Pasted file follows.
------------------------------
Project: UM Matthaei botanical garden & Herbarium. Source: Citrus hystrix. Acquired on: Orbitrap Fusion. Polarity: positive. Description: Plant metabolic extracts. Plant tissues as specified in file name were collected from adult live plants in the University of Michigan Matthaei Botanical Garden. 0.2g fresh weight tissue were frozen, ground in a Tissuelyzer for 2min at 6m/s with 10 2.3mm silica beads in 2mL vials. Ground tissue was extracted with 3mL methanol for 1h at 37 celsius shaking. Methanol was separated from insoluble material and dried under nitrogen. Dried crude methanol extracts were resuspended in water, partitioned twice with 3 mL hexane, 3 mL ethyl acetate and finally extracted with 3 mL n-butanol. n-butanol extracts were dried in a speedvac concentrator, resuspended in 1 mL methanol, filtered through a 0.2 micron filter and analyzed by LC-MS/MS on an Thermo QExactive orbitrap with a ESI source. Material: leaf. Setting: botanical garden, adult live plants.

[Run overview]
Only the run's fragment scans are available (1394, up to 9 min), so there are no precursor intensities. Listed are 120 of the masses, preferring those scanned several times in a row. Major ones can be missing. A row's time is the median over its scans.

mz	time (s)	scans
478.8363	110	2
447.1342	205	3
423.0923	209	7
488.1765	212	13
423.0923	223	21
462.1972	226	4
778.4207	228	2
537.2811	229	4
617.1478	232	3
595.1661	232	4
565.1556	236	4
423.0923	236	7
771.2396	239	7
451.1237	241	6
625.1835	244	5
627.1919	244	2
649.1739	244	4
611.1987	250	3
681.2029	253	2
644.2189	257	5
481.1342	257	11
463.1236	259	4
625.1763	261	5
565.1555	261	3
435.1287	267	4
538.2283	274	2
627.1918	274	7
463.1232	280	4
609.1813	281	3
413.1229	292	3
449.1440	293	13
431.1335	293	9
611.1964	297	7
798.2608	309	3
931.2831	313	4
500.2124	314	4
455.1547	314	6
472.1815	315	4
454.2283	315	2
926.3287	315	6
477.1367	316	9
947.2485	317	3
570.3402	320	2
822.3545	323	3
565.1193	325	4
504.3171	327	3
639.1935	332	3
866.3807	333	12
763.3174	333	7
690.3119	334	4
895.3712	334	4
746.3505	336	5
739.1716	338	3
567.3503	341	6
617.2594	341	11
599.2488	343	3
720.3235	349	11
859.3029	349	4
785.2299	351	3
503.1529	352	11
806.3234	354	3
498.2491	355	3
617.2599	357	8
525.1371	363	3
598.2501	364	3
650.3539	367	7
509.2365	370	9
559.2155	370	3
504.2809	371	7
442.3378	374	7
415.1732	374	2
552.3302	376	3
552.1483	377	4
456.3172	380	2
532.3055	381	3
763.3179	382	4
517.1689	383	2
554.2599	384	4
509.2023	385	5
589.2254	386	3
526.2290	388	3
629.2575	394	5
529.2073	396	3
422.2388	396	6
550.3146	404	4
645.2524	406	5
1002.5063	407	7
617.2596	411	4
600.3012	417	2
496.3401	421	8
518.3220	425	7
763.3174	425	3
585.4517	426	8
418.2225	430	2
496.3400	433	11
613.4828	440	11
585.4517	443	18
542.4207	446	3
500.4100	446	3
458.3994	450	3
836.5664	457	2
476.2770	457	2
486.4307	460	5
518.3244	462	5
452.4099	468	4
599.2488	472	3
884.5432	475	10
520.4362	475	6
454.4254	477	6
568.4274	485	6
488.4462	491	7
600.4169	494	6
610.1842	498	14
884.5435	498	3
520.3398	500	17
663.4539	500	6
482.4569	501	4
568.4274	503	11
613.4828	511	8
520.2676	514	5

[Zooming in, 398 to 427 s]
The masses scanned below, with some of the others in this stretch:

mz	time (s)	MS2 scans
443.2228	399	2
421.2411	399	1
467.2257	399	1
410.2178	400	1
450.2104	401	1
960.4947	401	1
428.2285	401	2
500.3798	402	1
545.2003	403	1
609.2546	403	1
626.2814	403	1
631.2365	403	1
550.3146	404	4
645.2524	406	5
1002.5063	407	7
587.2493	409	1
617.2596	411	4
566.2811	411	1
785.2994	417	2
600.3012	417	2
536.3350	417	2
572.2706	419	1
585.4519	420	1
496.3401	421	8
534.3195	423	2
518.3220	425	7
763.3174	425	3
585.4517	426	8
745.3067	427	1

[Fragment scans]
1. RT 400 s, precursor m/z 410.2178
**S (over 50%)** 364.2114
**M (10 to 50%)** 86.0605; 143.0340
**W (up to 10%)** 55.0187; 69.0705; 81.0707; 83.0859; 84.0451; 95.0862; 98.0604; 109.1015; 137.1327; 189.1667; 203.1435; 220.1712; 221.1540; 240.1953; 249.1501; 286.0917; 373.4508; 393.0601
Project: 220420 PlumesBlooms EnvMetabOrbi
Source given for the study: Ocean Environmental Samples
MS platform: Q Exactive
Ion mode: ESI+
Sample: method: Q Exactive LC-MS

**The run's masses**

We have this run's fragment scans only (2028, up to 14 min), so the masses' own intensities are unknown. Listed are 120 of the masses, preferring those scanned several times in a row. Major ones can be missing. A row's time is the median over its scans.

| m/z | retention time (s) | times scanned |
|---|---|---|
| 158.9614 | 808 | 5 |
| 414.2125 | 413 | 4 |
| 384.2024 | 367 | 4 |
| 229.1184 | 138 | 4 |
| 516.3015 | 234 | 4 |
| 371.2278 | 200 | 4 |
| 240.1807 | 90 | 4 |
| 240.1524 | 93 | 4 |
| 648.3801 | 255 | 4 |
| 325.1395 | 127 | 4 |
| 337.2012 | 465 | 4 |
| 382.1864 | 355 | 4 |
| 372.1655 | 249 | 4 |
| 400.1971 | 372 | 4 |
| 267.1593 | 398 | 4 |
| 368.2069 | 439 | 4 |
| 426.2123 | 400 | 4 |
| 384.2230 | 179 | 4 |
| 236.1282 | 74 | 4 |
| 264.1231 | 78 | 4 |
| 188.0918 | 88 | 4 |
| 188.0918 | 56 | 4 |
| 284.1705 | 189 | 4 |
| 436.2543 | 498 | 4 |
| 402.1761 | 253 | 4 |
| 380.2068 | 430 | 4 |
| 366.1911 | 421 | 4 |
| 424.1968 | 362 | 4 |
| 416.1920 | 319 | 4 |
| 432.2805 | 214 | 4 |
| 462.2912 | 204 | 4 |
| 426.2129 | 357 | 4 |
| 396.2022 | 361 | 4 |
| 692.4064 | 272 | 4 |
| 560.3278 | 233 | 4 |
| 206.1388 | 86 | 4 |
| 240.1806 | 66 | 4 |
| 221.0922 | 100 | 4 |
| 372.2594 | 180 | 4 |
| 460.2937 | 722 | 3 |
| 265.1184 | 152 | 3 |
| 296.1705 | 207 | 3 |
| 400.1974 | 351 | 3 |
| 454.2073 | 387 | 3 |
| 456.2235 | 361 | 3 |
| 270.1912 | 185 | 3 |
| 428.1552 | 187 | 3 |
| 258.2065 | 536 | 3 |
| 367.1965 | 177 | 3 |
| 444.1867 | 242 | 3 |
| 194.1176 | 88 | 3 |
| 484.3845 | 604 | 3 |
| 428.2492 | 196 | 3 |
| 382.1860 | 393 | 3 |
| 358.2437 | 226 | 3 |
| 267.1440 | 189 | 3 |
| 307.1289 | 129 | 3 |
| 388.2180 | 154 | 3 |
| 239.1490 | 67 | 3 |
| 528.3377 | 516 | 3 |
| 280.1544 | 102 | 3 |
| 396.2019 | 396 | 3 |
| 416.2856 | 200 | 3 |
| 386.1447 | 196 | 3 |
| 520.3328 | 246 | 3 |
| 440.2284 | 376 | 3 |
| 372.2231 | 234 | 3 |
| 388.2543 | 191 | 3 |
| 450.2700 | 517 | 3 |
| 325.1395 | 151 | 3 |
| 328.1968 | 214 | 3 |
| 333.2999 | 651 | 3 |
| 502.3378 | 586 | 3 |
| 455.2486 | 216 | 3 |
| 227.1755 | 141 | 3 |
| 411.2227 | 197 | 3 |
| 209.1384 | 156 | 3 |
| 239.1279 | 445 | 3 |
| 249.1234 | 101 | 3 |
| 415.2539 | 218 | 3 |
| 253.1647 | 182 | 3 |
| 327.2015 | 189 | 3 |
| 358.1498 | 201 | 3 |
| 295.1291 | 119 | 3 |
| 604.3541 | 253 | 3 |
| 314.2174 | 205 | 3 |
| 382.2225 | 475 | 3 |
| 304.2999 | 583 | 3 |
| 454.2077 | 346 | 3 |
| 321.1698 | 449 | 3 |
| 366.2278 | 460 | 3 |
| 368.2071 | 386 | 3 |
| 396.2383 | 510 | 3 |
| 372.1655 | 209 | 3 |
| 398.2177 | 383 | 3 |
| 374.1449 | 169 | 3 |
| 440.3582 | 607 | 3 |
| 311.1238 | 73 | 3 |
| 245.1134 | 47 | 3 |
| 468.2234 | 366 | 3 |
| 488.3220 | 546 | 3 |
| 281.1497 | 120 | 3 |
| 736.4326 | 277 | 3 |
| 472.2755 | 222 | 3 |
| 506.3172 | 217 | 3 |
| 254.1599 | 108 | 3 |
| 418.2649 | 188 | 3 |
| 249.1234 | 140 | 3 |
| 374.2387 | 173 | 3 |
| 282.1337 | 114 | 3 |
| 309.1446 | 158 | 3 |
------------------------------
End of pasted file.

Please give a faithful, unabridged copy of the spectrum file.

Project: UM Matthaei botanical garden & Herbarium. Source: Citrus hystrix. Acquired on: Orbitrap Fusion. Polarity: positive. Description: Plant metabolic extracts. Plant tissues as specified in file name were collected from adult live plants in the University of Michigan Matthaei Botanical Garden. 0.2g fresh weight tissue were frozen, ground in a Tissuelyzer for 2min at 6m/s with 10 2.3mm silica beads in 2mL vials. Ground tissue was extracted with 3mL methanol for 1h at 37 celsius shaking. Methanol was separated from insoluble material and dried under nitrogen. Dried crude methanol extracts were resuspended in water, partitioned twice with 3 mL hexane, 3 mL ethyl acetate and finally extracted with 3 mL n-butanol. n-butanol extracts were dried in a speedvac concentrator, resuspended in 1 mL methanol, filtered through a 0.2 micron filter and analyzed by LC-MS/MS on an Thermo QExactive orbitrap with a ESI source. Material: leaf. Setting: botanical garden, adult live plants.

[Run overview]
Only the run's fragment scans are available (1394, up to 9 min), so there are no precursor intensities. Listed are 120 of the masses, preferring those scanned several times in a row. Major ones can be missing. A row's time is the median over its scans.

mz	time (s)	scans
478.8363	110	2
447.1342	205	3
423.0923	209	7
488.1765	212	13
423.0923	223	21
462.1972	226	4
778.4207	228	2
537.2811	229	4
617.1478	232	3
595.1661	232	4
565.1556	236	4
423.0923	236	7
771.2396	239	7
451.1237	241	6
625.1835	244	5
627.1919	244	2
649.1739	244	4
611.1987	250	3
681.2029	253	2
644.2189	257	5
481.1342	257	11
463.1236	259	4
625.1763	261	5
565.1555	261	3
435.1287	267	4
538.2283	274	2
627.1918	274	7
463.1232	280	4
609.1813	281	3
413.1229	292	3
449.1440	293	13
431.1335	293	9
611.1964	297	7
798.2608	309	3
931.2831	313	4
500.2124	314	4
455.1547	314	6
472.1815	315	4
454.2283	315	2
926.3287	315	6
477.1367	316	9
947.2485	317	3
570.3402	320	2
822.3545	323	3
565.1193	325	4
504.3171	327	3
639.1935	332	3
866.3807	333	12
763.3174	333	7
690.3119	334	4
895.3712	334	4
746.3505	336	5
739.1716	338	3
567.3503	341	6
617.2594	341	11
599.2488	343	3
720.3235	349	11
859.3029	349	4
785.2299	351	3
503.1529	352	11
806.3234	354	3
498.2491	355	3
617.2599	357	8
525.1371	363	3
598.2501	364	3
650.3539	367	7
509.2365	370	9
559.2155	370	3
504.2809	371	7
442.3378	374	7
415.1732	374	2
552.3302	376	3
552.1483	377	4
456.3172	380	2
532.3055	381	3
763.3179	382	4
517.1689	383	2
554.2599	384	4
509.2023	385	5
589.2254	386	3
526.2290	388	3
629.2575	394	5
529.2073	396	3
422.2388	396	6
550.3146	404	4
645.2524	406	5
1002.5063	407	7
617.2596	411	4
600.3012	417	2
496.3401	421	8
518.3220	425	7
763.3174	425	3
585.4517	426	8
418.2225	430	2
496.3400	433	11
613.4828	440	11
585.4517	443	18
542.4207	446	3
500.4100	446	3
458.3994	450	3
836.5664	457	2
476.2770	457	2
486.4307	460	5
518.3244	462	5
452.4099	468	4
599.2488	472	3
884.5432	475	10
520.4362	475	6
454.4254	477	6
568.4274	485	6
488.4462	491	7
600.4169	494	6
610.1842	498	14
884.5435	498	3
520.3398	500	17
663.4539	500	6
482.4569	501	4
568.4274	503	11
613.4828	511	8
520.2676	514	5

[Zooming in, 398 to 427 s]
The masses scanned below, with some of the others in this stretch:

mz	time (s)	MS2 scans
443.2228	399	2
421.2411	399	1
467.2257	399	1
410.2178	400	1
450.2104	401	1
960.4947	401	1
428.2285	401	2
500.3798	402	1
545.2003	403	1
609.2546	403	1
626.2814	403	1
631.2365	403	1
550.3146	404	4
645.2524	406	5
1002.5063	407	7
587.2493	409	1
617.2596	411	4
566.2811	411	1
785.2994	417	2
600.3012	417	2
536.3350	417	2
572.2706	419	1
585.4519	420	1
496.3401	421	8
534.3195	423	2
518.3220	425	7
763.3174	425	3
585.4517	426	8
745.3067	427	1

[Fragment scans]
1. RT 400 s, precursor m/z 410.2178
**S (over 50%)** 364.2114
**M (10 to 50%)** 86.0605; 143.0340
**W (up to 10%)** 55.0187; 69.0705; 81.0707; 83.0859; 84.0451; 95.0862; 98.0604; 109.1015; 137.1327; 189.1667; 203.1435; 220.1712; 221.1540; 240.1953; 249.1501; 286.0917; 373.4508; 393.0601
Project: 220420 PlumesBlooms EnvMetabOrbi
Source given for the study: Ocean Environmental Samples
MS platform: Q Exactive
Ion mode: ESI+
Sample: method: Q Exactive LC-MS

**The run's masses**

We have this run's fragment scans only (2028, up to 14 min), so the masses' own intensities are unknown. Listed are 120 of the masses, preferring those scanned several times in a row. Major ones can be missing. A row's time is the median over its scans.

| m/z | retention time (s) | times scanned |
|---|---|---|
| 158.9614 | 808 | 5 |
| 414.2125 | 413 | 4 |
| 384.2024 | 367 | 4 |
| 229.1184 | 138 | 4 |
| 516.3015 | 234 | 4 |
| 371.2278 | 200 | 4 |
| 240.1807 | 90 | 4 |
| 240.1524 | 93 | 4 |
| 648.3801 | 255 | 4 |
| 325.1395 | 127 | 4 |
| 337.2012 | 465 | 4 |
| 382.1864 | 355 | 4 |
| 372.1655 | 249 | 4 |
| 400.1971 | 372 | 4 |
| 267.1593 | 398 | 4 |
| 368.2069 | 439 | 4 |
| 426.2123 | 400 | 4 |
| 384.2230 | 179 | 4 |
| 236.1282 | 74 | 4 |
| 264.1231 | 78 | 4 |
| 188.0918 | 88 | 4 |
| 188.0918 | 56 | 4 |
| 284.1705 | 189 | 4 |
| 436.2543 | 498 | 4 |
| 402.1761 | 253 | 4 |
| 380.2068 | 430 | 4 |
| 366.1911 | 421 | 4 |
| 424.1968 | 362 | 4 |
| 416.1920 | 319 | 4 |
| 432.2805 | 214 | 4 |
| 462.2912 | 204 | 4 |
| 426.2129 | 357 | 4 |
| 396.2022 | 361 | 4 |
| 692.4064 | 272 | 4 |
| 560.3278 | 233 | 4 |
| 206.1388 | 86 | 4 |
| 240.1806 | 66 | 4 |
| 221.0922 | 100 | 4 |
| 372.2594 | 180 | 4 |
| 460.2937 | 722 | 3 |
| 265.1184 | 152 | 3 |
| 296.1705 | 207 | 3 |
| 400.1974 | 351 | 3 |
| 454.2073 | 387 | 3 |
| 456.2235 | 361 | 3 |
| 270.1912 | 185 | 3 |
| 428.1552 | 187 | 3 |
| 258.2065 | 536 | 3 |
| 367.1965 | 177 | 3 |
| 444.1867 | 242 | 3 |
| 194.1176 | 88 | 3 |
| 484.3845 | 604 | 3 |
| 428.2492 | 196 | 3 |
| 382.1860 | 393 | 3 |
| 358.2437 | 226 | 3 |
| 267.1440 | 189 | 3 |
| 307.1289 | 129 | 3 |
| 388.2180 | 154 | 3 |
| 239.1490 | 67 | 3 |
| 528.3377 | 516 | 3 |
| 280.1544 | 102 | 3 |
| 396.2019 | 396 | 3 |
| 416.2856 | 200 | 3 |
| 386.1447 | 196 | 3 |
| 520.3328 | 246 | 3 |
| 440.2284 | 376 | 3 |
| 372.2231 | 234 | 3 |
| 388.2543 | 191 | 3 |
| 450.2700 | 517 | 3 |
| 325.1395 | 151 | 3 |
| 328.1968 | 214 | 3 |
| 333.2999 | 651 | 3 |
| 502.3378 | 586 | 3 |
| 455.2486 | 216 | 3 |
| 227.1755 | 141 | 3 |
| 411.2227 | 197 | 3 |
| 209.1384 | 156 | 3 |
| 239.1279 | 445 | 3 |
| 249.1234 | 101 | 3 |
| 415.2539 | 218 | 3 |
| 253.1647 | 182 | 3 |
| 327.2015 | 189 | 3 |
| 358.1498 | 201 | 3 |
| 295.1291 | 119 | 3 |
| 604.3541 | 253 | 3 |
| 314.2174 | 205 | 3 |
| 382.2225 | 475 | 3 |
| 304.2999 | 583 | 3 |
| 454.2077 | 346 | 3 |
| 321.1698 | 449 | 3 |
| 366.2278 | 460 | 3 |
| 368.2071 | 386 | 3 |
| 396.2383 | 510 | 3 |
| 372.1655 | 209 | 3 |
| 398.2177 | 383 | 3 |
| 374.1449 | 169 | 3 |
| 440.3582 | 607 | 3 |
| 311.1238 | 73 | 3 |
| 245.1134 | 47 | 3 |
| 468.2234 | 366 | 3 |
| 488.3220 | 546 | 3 |
| 281.1497 | 120 | 3 |
| 736.4326 | 277 | 3 |
| 472.2755 | 222 | 3 |
| 506.3172 | 217 | 3 |
| 254.1599 | 108 | 3 |
| 418.2649 | 188 | 3 |
| 249.1234 | 140 | 3 |
| 374.2387 | 173 | 3 |
| 282.1337 | 114 | 3 |
| 309.1446 | 158 | 3 |